Rhythms of Life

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The ASU School of Dance presents Rhythms of Life, November 3-5, with works by guest artists performed at Dance Studio Theatre, PEBE 132.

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2006

New Danceworks III - 2006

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The ASU School of Dance presents New Danceworks III, March 2-5, with works by graduate candidates Monique I. Jones, Erica Nielsen, and David Titchnell.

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2006

Emerging Artists I - 2009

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The ASU School of Dance presents Emerging Artists I, November 20-22, with works by dance MFA candidates Sammy Stephens, Jr. and LaShonda L. Williams, performed at the Dance Lab, FAC 122.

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2009

Hearing in color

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ABSTRACT The participatory and interactive nature of the "Hearing in Color" project unites people from different walks of life. My interest lies in creating a space for people to explore their creativity, think critically, and hone their own voice in

ABSTRACT The participatory and interactive nature of the "Hearing in Color" project unites people from different walks of life. My interest lies in creating a space for people to explore their creativity, think critically, and hone their own voice in a safe and collaborative environment. I have discovered that all art forms: movement, voice, visual or digital, stimulate possibilities for expression and enable people to move forward in new directions. To this end, my project fused multiple avenues of engagement, innovative dance technology, and alternative or site-specific locations to create a community-based project aimed at promoting dialogue and enhancing ties between several groups in the Phoenix area. In this paper, I argue that a multi-layered approach to community-arts and the use of advanced technology builds bridges for diverse populations to come together to participate and learn from one another. I also maintain that community exists among all communities involved in a process of community arts, not just the participants and facilitator. When community engagement and awareness are prioritized, a multi-layered approach creates the possibilities of growth, honesty, and understanding for all people involved.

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2010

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Moving beyond form: communicating identity through dance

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ABSTRACT Moving beyond Form: Communicating Identity through Dance chronicles the journey of investigating my personal creative process in dance. This was a search for strategies to empower myself creatively, enabling me to move beyond the limitations of a

ABSTRACT Moving beyond Form: Communicating Identity through Dance chronicles the journey of investigating my personal creative process in dance. This was a search for strategies to empower myself creatively, enabling me to move beyond the limitations of a prescribed form or style of dance and communicate ideas that were relevant to me. But on a deeper level, it was an exploration of my capacity to self-define through movement. The challenge led me to graduate school, international study with world-renowned choreographers and to the development of a holistic creative practice, Movement to Meaning. The aim of this creative practice is to express internal awareness through movement, thereby enabling the mover to dance from an internal reference point. In my research, I utilized Movement to Meaning to re-contextualize Sandia, a traditional-based dance that is indigenous to various Mande subgroups in West Africa. This project culminated in a choreographic presentation, Ten For Every Thousand, which was performed in October 2010 at the Nelson Fine Arts Center at Arizona State University in Tempe, Arizona.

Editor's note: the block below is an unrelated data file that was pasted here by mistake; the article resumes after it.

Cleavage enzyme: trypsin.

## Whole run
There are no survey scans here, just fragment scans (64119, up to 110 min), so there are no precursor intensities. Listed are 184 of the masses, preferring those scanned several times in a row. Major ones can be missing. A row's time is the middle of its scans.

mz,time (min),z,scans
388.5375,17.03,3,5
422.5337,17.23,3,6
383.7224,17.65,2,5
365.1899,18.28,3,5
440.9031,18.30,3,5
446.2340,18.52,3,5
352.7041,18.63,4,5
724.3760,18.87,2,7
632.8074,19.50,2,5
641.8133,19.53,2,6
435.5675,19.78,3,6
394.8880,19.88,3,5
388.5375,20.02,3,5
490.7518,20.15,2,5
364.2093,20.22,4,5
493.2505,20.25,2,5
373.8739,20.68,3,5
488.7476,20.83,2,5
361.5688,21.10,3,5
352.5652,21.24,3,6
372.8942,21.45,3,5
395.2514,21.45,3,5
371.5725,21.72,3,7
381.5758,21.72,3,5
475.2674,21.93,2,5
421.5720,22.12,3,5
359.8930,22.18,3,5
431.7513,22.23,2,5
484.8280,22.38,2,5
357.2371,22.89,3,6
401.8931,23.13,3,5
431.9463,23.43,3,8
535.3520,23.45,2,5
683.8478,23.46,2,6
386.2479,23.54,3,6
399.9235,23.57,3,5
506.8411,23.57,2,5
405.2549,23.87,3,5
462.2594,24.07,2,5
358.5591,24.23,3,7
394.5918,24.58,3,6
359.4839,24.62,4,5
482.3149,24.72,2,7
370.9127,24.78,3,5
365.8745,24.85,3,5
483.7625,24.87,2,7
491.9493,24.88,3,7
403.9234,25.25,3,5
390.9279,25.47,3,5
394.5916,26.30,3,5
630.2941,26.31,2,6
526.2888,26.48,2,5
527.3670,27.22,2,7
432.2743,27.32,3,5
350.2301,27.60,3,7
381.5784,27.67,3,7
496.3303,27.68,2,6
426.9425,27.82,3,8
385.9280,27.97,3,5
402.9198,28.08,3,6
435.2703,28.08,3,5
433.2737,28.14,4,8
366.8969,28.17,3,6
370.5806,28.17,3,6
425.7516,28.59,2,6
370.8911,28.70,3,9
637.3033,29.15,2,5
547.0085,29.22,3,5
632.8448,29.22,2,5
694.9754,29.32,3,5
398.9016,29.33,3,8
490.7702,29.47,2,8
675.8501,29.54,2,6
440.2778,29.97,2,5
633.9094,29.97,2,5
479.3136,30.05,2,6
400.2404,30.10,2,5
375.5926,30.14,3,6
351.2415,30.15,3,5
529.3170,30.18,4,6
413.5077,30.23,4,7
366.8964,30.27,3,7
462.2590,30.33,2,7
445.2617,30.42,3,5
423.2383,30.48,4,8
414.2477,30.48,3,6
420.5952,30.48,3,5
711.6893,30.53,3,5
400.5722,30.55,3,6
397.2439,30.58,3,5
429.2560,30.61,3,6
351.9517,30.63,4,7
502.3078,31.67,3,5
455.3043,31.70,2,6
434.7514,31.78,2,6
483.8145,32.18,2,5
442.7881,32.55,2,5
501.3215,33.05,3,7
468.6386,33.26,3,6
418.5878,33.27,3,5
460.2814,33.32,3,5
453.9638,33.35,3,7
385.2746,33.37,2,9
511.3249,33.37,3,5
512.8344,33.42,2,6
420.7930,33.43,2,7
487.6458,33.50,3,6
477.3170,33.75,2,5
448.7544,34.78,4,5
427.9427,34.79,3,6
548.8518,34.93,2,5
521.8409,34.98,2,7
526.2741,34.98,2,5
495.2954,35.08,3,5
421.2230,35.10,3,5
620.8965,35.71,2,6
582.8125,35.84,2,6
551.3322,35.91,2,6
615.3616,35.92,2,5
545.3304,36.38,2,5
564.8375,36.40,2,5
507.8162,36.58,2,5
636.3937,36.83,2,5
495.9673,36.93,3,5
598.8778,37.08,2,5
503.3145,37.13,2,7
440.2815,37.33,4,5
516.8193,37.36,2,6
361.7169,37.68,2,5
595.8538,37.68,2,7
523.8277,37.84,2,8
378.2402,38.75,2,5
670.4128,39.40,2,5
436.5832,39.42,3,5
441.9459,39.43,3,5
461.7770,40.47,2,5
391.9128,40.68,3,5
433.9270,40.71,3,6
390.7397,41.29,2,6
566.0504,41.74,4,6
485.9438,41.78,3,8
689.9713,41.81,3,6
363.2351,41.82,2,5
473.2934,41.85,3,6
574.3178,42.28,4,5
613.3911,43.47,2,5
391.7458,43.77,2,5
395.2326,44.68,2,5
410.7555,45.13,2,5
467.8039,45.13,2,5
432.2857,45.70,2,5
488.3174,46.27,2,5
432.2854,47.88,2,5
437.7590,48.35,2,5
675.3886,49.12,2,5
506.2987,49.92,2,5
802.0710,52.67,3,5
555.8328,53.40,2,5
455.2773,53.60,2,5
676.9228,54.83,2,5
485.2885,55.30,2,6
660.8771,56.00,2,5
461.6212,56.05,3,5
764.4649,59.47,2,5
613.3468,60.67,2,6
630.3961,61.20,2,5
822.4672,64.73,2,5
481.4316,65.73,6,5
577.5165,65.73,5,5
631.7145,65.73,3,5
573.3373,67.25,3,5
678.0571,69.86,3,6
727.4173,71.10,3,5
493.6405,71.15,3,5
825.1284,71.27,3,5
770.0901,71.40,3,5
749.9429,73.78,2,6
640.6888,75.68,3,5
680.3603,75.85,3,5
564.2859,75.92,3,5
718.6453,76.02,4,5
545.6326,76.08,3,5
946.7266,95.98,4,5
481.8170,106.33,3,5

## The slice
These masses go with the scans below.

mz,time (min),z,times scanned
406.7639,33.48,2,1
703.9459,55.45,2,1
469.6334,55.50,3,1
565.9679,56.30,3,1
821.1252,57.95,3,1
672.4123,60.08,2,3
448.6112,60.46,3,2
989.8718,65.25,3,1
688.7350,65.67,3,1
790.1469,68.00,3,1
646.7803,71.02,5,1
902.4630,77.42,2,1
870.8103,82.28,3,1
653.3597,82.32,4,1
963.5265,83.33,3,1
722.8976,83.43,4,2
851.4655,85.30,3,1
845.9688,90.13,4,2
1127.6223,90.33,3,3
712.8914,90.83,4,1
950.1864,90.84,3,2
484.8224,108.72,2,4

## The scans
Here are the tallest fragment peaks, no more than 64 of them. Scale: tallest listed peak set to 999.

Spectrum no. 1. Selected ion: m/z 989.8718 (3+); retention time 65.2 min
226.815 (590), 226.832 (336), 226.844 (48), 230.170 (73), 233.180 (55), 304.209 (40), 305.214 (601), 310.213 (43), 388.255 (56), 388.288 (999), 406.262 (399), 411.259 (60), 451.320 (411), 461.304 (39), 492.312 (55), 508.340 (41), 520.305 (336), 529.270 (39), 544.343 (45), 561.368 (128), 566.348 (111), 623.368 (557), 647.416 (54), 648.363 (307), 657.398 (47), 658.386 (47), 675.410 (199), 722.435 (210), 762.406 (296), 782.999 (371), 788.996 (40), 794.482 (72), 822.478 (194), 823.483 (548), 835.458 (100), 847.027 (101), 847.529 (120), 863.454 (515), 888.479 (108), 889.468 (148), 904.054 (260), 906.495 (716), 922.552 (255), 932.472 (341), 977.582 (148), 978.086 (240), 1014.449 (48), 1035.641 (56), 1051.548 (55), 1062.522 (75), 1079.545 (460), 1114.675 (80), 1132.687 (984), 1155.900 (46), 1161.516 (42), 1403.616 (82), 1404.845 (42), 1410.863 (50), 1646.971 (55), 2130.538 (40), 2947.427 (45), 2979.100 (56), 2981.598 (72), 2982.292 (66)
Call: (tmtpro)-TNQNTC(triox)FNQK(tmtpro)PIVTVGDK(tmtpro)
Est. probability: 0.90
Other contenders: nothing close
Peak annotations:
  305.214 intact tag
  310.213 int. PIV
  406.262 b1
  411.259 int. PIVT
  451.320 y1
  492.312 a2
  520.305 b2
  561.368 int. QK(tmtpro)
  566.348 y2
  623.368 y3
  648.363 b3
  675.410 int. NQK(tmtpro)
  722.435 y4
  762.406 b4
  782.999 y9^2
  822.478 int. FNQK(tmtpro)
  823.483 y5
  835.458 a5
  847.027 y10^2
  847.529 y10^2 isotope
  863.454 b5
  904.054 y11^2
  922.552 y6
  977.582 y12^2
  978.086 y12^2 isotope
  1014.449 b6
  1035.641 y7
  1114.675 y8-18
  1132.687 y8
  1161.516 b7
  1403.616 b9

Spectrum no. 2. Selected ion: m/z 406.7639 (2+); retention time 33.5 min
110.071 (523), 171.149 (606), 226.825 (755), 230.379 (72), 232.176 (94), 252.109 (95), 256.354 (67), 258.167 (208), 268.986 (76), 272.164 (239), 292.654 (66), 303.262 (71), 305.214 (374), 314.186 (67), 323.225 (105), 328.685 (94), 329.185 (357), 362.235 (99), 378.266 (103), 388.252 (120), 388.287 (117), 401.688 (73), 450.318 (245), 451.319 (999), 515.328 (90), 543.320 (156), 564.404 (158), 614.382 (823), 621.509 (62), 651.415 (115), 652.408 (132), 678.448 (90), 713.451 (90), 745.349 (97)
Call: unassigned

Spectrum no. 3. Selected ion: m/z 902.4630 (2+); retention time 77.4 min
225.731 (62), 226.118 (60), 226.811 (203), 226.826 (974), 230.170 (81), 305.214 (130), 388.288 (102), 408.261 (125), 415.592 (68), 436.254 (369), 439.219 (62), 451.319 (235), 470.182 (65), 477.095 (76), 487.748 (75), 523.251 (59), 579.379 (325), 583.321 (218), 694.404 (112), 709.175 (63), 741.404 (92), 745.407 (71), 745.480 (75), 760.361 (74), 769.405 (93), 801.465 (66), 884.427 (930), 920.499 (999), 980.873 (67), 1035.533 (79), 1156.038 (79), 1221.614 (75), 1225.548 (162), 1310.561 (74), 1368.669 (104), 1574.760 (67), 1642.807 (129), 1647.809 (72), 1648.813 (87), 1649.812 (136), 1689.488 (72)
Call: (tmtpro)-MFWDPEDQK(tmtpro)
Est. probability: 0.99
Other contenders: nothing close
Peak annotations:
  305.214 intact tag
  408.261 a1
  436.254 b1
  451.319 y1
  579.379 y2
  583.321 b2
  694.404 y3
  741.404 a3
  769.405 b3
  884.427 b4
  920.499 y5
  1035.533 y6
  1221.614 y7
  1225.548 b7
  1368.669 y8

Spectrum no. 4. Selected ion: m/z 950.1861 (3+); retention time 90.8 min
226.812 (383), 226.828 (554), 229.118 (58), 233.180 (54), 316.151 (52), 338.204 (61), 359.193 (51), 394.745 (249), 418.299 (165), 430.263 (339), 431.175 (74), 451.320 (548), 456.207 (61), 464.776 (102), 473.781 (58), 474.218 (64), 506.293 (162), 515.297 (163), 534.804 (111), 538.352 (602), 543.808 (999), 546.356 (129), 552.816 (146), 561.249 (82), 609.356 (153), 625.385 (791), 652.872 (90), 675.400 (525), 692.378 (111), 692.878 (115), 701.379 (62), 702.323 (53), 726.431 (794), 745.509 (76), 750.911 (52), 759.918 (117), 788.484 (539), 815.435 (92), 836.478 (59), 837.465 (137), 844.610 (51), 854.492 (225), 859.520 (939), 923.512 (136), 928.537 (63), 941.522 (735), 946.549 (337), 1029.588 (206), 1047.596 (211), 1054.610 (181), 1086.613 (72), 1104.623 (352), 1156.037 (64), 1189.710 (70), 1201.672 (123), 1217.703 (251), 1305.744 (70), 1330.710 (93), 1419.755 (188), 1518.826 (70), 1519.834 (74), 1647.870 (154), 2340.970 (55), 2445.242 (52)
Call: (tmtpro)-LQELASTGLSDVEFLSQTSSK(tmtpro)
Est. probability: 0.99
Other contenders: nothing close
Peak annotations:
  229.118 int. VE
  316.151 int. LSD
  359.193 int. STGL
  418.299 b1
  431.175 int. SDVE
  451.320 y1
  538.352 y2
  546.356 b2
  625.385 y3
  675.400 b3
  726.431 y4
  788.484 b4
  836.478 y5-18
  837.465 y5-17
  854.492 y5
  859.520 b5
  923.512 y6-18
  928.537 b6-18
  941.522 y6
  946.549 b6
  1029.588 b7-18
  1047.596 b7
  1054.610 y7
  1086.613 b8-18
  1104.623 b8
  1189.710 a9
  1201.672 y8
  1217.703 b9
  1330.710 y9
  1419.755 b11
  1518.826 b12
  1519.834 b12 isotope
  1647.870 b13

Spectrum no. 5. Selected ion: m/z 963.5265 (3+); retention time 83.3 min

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2010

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I went to the end of time, and this is what I found: a look into the making of a solo performance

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I'll go to the end of time for you (and you don't even know my name) is an evening-length solo performance created and performed by Kristopher K.Q. Pourzal. It premiered November 8-10, 2013 in the Margaret Gisolo Dance Theatre of

I'll go to the end of time for you (and you don't even know my name) is an evening-length solo performance created and performed by Kristopher K.Q. Pourzal. It premiered November 8-10, 2013 in the Margaret Gisolo Dance Theatre of Arizona State University. The solo was the culmination (suspension, really) of a wild creative journey, the distillation of a process that initially involved several collaborators. Through a series of neurotically/erotically repetitive episodes of self-composed song, text, and dance, the work mines questions of the desire to be seen and the desire to feel alive. The conventions and constructs of the proscenium stage are both utilized and subverted in examining this platform as uniquely suited for revealing the nature of these experiences and their potential relationship. This document is primarily an account of the show's process--its before and after--and serves as a site of exploration, explanation, analysis, reflection, questioning, and ultimately furtherance of the practice-based research made manifest in the performances.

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2014